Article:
Baltimore Police Department faces criticism for low staffing

(CNN)A federal judge addressed the Baltimore Police Department's low staffing in court in response to a consent decree issued in 2017 mandating improved training and new recruitment policies.

US District Court Judge James Bredar on Wednesday admonished police in his opening remarks and said that while leadership is not his concern, he is requesting monthly reports on staffing and training.
"I continue to be alarmed at the department's staffing level, and I see a successful recruiting initiative as absolutely critical to the capacity of the Police Department to accomplish the changes required by the decree," Bredar said.
According to CNN affiliate WBAL, the department had fewer officers in 2019 than the year before.
    When contacted by CNN, Bredar said he would not comment.
    The US Justice Department helped craft the consent decree after policing practices came under fire in the aftermath of the death of Freddie Gray in 2015. Gray died while being transported in a Baltimore police van, which led to widespread protests and a yearlong audit of the city's policing practices.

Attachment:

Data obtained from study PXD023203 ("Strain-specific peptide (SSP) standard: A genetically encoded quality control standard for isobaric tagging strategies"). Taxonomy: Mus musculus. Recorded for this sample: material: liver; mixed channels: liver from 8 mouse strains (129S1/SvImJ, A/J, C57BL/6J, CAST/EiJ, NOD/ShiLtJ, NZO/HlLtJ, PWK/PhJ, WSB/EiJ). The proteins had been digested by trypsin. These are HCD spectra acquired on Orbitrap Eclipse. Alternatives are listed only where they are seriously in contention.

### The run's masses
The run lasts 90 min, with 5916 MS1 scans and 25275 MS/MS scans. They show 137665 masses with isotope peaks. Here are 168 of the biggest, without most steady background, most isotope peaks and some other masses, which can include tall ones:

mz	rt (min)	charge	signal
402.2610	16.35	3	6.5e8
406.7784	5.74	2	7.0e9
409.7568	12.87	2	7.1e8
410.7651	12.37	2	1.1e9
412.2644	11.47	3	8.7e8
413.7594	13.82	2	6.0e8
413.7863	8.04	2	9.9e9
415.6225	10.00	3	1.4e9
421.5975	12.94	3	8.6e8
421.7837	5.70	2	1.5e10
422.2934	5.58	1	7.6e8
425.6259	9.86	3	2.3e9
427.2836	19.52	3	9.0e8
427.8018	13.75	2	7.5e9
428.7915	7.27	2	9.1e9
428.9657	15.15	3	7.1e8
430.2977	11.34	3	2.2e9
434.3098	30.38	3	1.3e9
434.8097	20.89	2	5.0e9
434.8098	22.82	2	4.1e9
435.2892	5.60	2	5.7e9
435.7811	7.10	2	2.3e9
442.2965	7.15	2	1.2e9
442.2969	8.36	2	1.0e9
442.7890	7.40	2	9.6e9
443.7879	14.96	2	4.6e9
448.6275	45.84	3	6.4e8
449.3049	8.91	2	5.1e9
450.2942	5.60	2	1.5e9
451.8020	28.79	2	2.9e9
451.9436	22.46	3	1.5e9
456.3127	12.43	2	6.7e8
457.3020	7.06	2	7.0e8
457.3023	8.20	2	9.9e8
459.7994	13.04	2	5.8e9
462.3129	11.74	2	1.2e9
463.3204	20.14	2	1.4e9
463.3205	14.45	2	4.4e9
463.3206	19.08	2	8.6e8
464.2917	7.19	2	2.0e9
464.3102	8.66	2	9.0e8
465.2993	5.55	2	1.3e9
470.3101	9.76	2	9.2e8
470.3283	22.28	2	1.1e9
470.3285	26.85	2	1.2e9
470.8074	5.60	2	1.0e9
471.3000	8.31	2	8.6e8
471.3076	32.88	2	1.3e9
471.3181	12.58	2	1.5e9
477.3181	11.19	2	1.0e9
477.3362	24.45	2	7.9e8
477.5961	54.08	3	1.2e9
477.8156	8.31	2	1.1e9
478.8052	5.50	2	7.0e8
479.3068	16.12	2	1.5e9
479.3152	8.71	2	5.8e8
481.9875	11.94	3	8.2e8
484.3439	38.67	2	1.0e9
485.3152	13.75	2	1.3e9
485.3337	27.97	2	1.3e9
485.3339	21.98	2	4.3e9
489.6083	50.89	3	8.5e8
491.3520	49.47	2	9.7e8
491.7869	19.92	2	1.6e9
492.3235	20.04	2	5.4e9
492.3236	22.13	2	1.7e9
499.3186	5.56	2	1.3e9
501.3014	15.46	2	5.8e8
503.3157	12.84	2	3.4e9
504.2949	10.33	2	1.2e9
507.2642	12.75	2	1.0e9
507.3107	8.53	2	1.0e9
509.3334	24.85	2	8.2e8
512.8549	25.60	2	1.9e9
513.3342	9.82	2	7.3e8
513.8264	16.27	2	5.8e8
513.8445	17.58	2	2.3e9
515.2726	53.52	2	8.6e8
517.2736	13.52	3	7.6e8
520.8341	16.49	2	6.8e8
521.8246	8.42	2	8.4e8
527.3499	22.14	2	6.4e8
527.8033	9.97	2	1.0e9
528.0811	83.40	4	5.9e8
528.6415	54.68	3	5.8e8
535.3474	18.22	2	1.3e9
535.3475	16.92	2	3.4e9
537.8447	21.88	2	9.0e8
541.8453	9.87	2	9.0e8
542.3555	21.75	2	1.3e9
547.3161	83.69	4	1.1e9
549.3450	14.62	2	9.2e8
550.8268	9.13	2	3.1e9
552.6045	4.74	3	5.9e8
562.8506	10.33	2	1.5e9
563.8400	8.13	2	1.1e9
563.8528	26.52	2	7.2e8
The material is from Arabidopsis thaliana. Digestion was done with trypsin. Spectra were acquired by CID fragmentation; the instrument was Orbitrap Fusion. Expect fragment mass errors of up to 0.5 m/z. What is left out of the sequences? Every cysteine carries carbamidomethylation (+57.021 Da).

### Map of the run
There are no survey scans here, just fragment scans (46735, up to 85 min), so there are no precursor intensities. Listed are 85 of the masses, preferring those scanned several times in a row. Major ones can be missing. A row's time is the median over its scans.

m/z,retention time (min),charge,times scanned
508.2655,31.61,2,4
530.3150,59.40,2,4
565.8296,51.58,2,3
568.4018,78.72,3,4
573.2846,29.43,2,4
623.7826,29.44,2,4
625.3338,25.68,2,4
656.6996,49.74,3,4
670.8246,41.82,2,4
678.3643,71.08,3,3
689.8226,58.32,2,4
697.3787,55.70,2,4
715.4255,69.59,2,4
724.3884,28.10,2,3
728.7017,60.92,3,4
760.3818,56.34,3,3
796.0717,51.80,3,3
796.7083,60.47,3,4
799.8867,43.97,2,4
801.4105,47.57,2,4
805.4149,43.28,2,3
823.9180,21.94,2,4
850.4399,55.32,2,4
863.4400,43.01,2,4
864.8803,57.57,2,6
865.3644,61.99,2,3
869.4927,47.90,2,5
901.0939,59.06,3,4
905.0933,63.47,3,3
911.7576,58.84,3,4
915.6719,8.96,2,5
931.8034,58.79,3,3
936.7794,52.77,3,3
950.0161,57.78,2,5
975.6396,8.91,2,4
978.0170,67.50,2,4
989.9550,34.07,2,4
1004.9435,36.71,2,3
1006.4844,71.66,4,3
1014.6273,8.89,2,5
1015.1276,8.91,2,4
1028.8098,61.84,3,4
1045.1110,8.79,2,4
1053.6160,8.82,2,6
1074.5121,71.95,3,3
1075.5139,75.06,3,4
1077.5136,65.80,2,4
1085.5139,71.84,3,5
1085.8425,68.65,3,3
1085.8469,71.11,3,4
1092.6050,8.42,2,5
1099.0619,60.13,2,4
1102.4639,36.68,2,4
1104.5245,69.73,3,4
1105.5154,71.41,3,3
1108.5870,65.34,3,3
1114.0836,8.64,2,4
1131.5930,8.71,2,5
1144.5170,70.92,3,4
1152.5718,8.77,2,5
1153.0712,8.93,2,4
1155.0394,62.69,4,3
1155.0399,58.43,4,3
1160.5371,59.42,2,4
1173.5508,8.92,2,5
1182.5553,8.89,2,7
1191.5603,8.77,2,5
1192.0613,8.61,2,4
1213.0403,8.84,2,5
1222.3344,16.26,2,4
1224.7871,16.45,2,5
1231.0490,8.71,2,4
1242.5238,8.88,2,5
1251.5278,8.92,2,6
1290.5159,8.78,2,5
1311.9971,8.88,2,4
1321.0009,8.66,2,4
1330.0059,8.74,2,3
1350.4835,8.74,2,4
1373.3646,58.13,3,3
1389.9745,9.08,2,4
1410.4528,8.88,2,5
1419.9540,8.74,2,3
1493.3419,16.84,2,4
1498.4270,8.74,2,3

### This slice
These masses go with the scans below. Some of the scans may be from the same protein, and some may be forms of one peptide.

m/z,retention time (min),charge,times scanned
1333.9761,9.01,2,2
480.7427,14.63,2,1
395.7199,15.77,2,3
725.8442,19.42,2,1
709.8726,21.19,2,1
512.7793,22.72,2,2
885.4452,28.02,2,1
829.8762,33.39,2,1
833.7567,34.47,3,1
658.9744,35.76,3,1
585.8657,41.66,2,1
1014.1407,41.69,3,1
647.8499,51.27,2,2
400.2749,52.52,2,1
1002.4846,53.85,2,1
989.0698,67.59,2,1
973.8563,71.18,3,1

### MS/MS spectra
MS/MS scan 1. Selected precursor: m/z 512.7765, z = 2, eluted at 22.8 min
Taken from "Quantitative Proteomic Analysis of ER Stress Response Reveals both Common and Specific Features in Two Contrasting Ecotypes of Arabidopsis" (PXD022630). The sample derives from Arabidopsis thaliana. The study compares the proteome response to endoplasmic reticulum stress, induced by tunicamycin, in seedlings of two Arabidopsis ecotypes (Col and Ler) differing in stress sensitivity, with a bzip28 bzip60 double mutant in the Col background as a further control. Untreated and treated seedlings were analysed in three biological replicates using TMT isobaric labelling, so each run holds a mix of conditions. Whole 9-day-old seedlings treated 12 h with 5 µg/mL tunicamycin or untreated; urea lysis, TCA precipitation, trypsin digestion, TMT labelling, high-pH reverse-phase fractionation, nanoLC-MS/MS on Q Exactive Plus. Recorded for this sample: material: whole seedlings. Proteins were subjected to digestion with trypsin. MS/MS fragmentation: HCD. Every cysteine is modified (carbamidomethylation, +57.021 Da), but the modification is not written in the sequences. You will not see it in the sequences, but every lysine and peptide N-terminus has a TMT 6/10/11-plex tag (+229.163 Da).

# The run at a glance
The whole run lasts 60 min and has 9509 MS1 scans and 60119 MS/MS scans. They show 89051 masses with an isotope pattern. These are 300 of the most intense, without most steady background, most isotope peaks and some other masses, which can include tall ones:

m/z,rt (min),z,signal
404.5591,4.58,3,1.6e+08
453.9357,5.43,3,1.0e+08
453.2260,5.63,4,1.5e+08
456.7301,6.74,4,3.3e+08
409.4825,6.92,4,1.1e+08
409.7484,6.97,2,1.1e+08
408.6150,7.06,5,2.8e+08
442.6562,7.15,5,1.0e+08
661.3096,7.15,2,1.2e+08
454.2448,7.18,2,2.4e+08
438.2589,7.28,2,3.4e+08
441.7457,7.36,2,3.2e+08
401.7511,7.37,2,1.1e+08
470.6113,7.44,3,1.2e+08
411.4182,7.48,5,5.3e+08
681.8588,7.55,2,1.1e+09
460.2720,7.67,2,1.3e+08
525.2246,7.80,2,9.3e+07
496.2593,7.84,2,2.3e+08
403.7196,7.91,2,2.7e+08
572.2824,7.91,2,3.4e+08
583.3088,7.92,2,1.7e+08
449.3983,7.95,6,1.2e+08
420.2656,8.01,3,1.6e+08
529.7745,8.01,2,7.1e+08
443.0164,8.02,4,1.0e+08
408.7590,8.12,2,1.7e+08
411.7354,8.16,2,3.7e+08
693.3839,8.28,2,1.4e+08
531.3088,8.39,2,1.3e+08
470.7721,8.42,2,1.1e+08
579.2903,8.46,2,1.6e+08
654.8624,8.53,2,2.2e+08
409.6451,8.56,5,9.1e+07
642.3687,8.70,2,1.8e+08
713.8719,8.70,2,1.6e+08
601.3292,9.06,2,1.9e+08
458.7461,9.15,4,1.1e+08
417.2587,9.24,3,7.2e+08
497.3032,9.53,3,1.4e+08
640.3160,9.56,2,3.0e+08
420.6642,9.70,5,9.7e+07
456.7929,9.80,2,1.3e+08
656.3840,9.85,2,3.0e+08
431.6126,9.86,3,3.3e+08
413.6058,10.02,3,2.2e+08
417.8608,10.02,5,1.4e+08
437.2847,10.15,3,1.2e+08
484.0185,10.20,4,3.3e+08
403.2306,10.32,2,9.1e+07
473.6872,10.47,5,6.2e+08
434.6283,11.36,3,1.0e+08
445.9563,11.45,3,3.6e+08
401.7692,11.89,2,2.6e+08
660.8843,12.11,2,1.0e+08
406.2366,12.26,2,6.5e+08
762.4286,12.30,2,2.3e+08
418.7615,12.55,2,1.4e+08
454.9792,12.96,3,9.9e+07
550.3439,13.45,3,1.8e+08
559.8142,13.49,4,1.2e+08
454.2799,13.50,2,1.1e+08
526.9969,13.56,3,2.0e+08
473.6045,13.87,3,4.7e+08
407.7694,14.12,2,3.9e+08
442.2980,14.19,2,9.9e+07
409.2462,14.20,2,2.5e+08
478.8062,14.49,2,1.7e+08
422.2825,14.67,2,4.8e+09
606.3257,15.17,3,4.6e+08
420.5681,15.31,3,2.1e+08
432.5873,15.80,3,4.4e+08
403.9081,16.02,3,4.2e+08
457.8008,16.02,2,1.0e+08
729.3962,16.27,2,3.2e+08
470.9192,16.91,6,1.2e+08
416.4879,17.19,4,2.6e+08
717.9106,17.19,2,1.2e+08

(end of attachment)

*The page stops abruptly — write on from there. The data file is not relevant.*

The Baltimore Sun reported a consultant has recommended the hiring of 300 more sworn officers.
    Det. Jeremy Silbert, a public information officer for the department, told CNN in an emailed statement that Baltimore's police recruiting issues are not unique to the city and pointed to the department's success in officer retention rate, posting a 10-year high in 2019.
      "The department has taken great strides to improve recruitment and retention for the Baltimore Police Department," the statement said. "This included making significant investments in new academy facilities, streamlining our curriculum to host more classes and graduate more officers, as well as launching a digital marketing campaign focused on recruiting new officers."
      Police did not immediately reply when asked whether they had a response to the judge's concerns.